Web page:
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SSI and SSDI Claims

By Stacy M. Sadove, Esq.

The Social Security Administration (“SSA”) put forth a listing of disabling conditions that are considered severe enough to qualify an individual for a medical determination of disability for purposes of social security disability benefits (either Social Security Income “SSI” or Social Security Disability Income “SSDI”).  These conditions interfere with an individual’s ability to achieve substantial gainful employment.

In order to determine if a condition meets the definition required by SSA to obtain benefits, the SSA publishes an impairment listing manual, or “Blue Book,” used by state-run Disability Determination Services (“DDS”) to determine whether or not a person meets the SSA’s criteria for a qualifying disability. Officially titled “Disability Evaluation Under Social Security”, the Blue Book is the product of administrative rule-making by the SSA. The complete list is codified in Title 20 of the Code of Federal Regulations, as Appendix 1 to Subpart P of Part 404 of the SSA’s regulations. It is also published in book form and on the SSA’s website (see link below).  Examiners use the Blue Book to determine if an applicant meets the SSA’s definition of “disabled.” The Blue Book offers an important guide to SSA examiners’ methods for evaluating disability applications. On January 17, 2017, the SSA published the most recent version of the Blue Book on its website.

In addition to the Blue Book conditions, individuals may qualify for disability benefits under one of the SSA’s 200+ Compassionate Allowance listings (see link below). Through the Compassionate Allowance initiative, claimants suffering from extremely severe medical conditions may qualify for expedited consideration of their Social Security Disability claim, thereby drastically reducing the waiting period before approval.

Included in the new listings are:

  • Updates to Section 12.00 regarding Mental Disorders and Section 14.00 regarding Immune System Disorders. With particular relevance to many of our clients, Section 12.00 includes the listing for Autistic disorder and other pervasive developmental disorders (12.10).

The new listings characterize Autism spectrum disorder (12.10) by qualitative deficits in the development of reciprocal social interaction, verbal and nonverbal communication skills, and symbolic or imaginative activity; restricted repetitive and stereotyped patterns of behavior, interests, and activities; and stagnation of development or loss of acquired skills early in life.  Symptoms and signs may include, but are not limited to, abnormalities and unevenness in the development of cognitive skills; unusual responses to sensory stimuli; and behavioral difficulties, including hyperactivity, short attention span, impulsivity, aggressiveness, or self-injurious actions. Examples of disorders that the SSA will evaluate in this category include Autism spectrum disorder with or without accompanying intellectual impairment, and Autism spectrum disorder with or without accompanying language impairment.  The category specifically does not include the mental disorders evaluated under neuro-cognitive disorders (12.02), intellectual disorder (12.05), and neuro-developmental disorders (12.11).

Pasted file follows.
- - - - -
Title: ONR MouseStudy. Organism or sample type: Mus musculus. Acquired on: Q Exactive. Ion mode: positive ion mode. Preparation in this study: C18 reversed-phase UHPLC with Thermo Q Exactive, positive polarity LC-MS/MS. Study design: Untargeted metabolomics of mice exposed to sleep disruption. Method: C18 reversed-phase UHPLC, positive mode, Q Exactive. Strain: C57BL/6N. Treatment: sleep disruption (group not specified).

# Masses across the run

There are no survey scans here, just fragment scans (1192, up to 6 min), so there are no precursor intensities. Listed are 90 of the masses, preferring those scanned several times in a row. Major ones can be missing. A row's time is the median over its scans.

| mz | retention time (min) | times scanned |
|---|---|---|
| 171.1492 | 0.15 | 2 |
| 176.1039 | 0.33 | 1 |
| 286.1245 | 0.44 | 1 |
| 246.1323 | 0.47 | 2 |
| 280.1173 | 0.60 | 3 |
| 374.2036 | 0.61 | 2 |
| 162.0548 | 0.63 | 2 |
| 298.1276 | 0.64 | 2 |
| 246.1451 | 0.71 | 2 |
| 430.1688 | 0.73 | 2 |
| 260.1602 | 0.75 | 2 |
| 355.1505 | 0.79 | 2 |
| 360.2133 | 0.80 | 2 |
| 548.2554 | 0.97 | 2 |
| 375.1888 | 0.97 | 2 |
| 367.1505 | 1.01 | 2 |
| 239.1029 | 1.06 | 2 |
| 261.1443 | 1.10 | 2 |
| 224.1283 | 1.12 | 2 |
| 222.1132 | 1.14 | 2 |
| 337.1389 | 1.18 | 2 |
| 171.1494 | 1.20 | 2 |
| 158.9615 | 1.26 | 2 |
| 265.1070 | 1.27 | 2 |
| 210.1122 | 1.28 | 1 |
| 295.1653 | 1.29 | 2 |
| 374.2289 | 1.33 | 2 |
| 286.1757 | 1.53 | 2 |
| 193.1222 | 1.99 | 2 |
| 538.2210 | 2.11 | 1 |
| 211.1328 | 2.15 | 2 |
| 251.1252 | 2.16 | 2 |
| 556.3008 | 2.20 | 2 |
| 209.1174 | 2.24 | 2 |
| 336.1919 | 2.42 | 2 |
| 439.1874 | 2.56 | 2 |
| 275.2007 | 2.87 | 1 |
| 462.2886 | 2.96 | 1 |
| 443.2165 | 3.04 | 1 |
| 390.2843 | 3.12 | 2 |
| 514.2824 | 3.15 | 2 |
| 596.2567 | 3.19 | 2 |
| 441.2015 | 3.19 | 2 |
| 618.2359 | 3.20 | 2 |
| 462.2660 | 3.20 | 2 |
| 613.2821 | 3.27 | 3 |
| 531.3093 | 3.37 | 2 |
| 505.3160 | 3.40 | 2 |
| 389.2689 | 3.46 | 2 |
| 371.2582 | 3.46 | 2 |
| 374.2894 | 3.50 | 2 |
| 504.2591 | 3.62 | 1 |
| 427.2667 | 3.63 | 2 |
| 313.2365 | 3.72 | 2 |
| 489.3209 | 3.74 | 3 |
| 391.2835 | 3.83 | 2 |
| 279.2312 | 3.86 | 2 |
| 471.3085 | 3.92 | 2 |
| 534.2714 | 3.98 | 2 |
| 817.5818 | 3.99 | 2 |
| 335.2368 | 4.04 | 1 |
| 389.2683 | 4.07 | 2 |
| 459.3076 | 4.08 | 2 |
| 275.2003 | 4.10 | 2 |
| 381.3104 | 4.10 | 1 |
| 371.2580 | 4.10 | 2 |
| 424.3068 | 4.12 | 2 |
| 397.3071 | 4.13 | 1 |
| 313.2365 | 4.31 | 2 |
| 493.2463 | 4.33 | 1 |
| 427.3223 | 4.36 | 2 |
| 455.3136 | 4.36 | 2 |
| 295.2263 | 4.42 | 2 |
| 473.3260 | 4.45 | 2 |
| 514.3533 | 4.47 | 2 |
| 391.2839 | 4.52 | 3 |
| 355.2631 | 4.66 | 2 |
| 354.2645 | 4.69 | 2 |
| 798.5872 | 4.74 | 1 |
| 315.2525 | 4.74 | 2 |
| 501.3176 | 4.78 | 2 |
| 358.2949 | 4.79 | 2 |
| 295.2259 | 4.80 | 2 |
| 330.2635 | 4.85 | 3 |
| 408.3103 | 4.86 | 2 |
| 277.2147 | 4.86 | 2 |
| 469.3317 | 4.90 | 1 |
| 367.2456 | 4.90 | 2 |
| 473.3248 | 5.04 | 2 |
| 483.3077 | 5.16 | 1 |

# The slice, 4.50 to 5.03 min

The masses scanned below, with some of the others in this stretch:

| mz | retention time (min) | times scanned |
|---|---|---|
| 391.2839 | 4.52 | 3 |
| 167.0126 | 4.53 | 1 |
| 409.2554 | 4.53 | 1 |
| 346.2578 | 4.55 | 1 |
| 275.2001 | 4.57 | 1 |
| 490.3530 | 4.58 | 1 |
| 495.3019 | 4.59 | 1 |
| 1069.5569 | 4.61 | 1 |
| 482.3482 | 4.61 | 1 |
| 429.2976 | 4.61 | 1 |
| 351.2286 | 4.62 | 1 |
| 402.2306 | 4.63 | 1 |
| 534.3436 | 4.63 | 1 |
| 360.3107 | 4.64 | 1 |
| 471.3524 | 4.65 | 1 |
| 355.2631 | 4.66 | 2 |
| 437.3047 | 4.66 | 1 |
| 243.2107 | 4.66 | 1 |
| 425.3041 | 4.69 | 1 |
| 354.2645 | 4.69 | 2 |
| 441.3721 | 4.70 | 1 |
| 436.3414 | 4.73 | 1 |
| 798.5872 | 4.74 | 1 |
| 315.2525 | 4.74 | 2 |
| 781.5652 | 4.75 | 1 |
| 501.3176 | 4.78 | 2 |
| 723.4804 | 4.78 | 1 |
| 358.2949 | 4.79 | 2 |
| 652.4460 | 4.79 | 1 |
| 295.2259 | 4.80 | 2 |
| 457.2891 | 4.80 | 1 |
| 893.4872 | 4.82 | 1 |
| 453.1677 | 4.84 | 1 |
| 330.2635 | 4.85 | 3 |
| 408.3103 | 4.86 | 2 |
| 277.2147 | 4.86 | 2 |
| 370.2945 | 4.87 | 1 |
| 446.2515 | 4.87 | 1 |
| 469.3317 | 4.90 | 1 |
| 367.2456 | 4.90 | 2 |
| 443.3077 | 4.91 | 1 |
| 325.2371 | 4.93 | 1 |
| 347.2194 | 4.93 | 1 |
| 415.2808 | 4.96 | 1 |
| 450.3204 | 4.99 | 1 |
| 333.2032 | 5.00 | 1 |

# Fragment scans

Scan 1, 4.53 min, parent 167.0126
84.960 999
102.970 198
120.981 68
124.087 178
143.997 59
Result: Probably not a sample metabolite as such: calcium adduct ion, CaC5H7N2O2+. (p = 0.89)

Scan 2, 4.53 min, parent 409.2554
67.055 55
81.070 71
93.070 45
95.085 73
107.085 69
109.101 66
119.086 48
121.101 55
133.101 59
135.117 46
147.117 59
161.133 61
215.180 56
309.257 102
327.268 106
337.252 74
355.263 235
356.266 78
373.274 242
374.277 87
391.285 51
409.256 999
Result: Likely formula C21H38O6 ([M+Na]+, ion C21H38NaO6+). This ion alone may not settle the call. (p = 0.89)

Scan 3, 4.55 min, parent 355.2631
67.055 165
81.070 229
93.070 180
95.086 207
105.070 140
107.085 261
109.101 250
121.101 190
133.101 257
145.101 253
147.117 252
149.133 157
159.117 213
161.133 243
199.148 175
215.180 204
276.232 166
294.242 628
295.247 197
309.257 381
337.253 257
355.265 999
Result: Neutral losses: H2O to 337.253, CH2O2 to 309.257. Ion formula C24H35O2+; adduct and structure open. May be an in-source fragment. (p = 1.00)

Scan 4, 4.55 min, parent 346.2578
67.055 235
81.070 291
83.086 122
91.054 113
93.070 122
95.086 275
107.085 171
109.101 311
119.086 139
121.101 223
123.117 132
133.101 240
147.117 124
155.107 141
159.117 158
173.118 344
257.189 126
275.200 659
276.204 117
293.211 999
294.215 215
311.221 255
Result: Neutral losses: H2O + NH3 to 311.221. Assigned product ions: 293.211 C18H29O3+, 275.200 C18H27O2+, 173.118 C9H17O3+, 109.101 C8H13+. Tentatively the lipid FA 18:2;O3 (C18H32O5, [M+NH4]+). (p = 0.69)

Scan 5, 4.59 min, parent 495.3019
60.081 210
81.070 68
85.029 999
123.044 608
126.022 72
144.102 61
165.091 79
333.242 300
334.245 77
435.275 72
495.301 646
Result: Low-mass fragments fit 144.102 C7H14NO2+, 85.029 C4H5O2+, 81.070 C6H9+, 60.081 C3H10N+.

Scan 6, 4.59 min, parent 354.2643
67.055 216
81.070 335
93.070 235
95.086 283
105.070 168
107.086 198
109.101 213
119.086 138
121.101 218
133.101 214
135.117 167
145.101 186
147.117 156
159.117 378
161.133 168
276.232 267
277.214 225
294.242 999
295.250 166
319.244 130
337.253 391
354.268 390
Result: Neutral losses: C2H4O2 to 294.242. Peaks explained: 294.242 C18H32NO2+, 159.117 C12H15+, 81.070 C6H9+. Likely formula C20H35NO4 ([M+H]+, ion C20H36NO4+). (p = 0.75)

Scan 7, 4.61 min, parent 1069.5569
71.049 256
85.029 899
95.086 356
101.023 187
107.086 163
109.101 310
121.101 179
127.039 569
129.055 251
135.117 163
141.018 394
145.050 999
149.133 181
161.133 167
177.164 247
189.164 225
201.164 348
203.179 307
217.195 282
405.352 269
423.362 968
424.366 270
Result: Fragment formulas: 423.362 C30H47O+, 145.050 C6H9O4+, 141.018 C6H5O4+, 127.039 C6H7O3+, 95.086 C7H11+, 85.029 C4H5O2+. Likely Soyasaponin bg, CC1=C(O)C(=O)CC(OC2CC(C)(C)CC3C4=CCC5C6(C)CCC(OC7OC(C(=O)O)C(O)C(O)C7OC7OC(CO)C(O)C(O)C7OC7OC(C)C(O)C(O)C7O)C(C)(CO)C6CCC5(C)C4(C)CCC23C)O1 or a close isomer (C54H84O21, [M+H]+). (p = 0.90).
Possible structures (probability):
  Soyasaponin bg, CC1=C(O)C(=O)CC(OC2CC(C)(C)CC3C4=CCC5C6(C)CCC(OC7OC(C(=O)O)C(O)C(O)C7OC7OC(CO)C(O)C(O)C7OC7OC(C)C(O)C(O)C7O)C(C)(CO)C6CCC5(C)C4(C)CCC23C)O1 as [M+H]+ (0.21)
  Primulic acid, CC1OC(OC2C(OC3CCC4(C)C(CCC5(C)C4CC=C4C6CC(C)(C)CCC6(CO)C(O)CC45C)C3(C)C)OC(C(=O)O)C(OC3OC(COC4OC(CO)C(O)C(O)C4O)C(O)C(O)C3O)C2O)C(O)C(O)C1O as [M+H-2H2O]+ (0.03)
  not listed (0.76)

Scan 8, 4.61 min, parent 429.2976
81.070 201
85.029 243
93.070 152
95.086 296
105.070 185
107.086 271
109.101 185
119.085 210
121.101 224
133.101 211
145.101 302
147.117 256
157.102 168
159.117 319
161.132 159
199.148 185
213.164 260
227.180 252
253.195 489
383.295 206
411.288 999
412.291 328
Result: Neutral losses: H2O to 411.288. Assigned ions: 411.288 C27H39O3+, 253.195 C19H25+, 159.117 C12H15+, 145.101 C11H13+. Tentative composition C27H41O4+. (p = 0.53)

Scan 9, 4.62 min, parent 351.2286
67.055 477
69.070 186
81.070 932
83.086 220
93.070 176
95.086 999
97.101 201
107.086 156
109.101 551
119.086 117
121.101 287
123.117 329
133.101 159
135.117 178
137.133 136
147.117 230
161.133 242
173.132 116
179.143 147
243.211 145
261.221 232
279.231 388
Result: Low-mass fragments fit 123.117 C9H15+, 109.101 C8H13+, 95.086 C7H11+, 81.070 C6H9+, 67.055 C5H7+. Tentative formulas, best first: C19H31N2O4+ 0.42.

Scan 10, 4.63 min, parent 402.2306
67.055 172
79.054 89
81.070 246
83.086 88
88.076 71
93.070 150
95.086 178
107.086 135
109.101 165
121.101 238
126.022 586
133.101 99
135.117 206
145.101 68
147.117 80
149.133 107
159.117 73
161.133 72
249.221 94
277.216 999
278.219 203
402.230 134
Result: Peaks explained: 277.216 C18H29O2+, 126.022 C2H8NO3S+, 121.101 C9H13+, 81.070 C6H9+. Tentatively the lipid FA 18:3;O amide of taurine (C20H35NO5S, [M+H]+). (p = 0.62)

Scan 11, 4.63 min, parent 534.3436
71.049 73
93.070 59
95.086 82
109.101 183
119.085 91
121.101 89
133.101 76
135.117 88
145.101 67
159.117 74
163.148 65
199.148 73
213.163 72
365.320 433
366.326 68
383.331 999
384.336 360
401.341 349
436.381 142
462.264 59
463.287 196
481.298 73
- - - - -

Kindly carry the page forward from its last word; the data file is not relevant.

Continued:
With regard to a finding of Autism, the definition requires medical documentation of both of the following:

  • Qualitative deficits in verbal communication, nonverbal communication, and social interaction; and significantly restricted, repetitive patterns of behavior, interests, or activities, AND Extreme limitation of one, or marked limitation of two, of the following areas of mental functioning (see 12.00F): Understand, remember, or apply information (see 12.00E1); Interact with others (see 12.00E2); Concentrate, persist, or maintain pace (see 12.00E3); Adapt or manage oneself (see 12.00E4).

littman krooks elder lawThese listings differ from previous year listings, as they redefine the definition of Autism, as well as require additional information on behalf of the claimant in order to prove that the claimant meets the definition.

Oftentimes a person will apply for disability benefits and receive a denial notice with regard to the application. More often than not, this is because the medical documentation that the claimant provides fails to detail with enough specificity to meet the Blue Book requirements, their entitlement to benefits. Having a doctor write an affirmation on your behalf attesting to your condition using the language of the Blue Book goes a long way toward establishing eligibility for benefits. Working with an attorney to assist you in understanding your rights, as well as the intricacies of the benefits system can be helpful in making a better case to the SSA establishing why the claimant requires benefits. Moreover, should your application be denied, you may want to seek legal help with regard to an appeal for benefits. Remember that your appeal is time sensitive so be sure to appeal within the time listed on your denial notice.

For more information regarding the Blue Book listings and Compassionate Allowances please see the following links:

 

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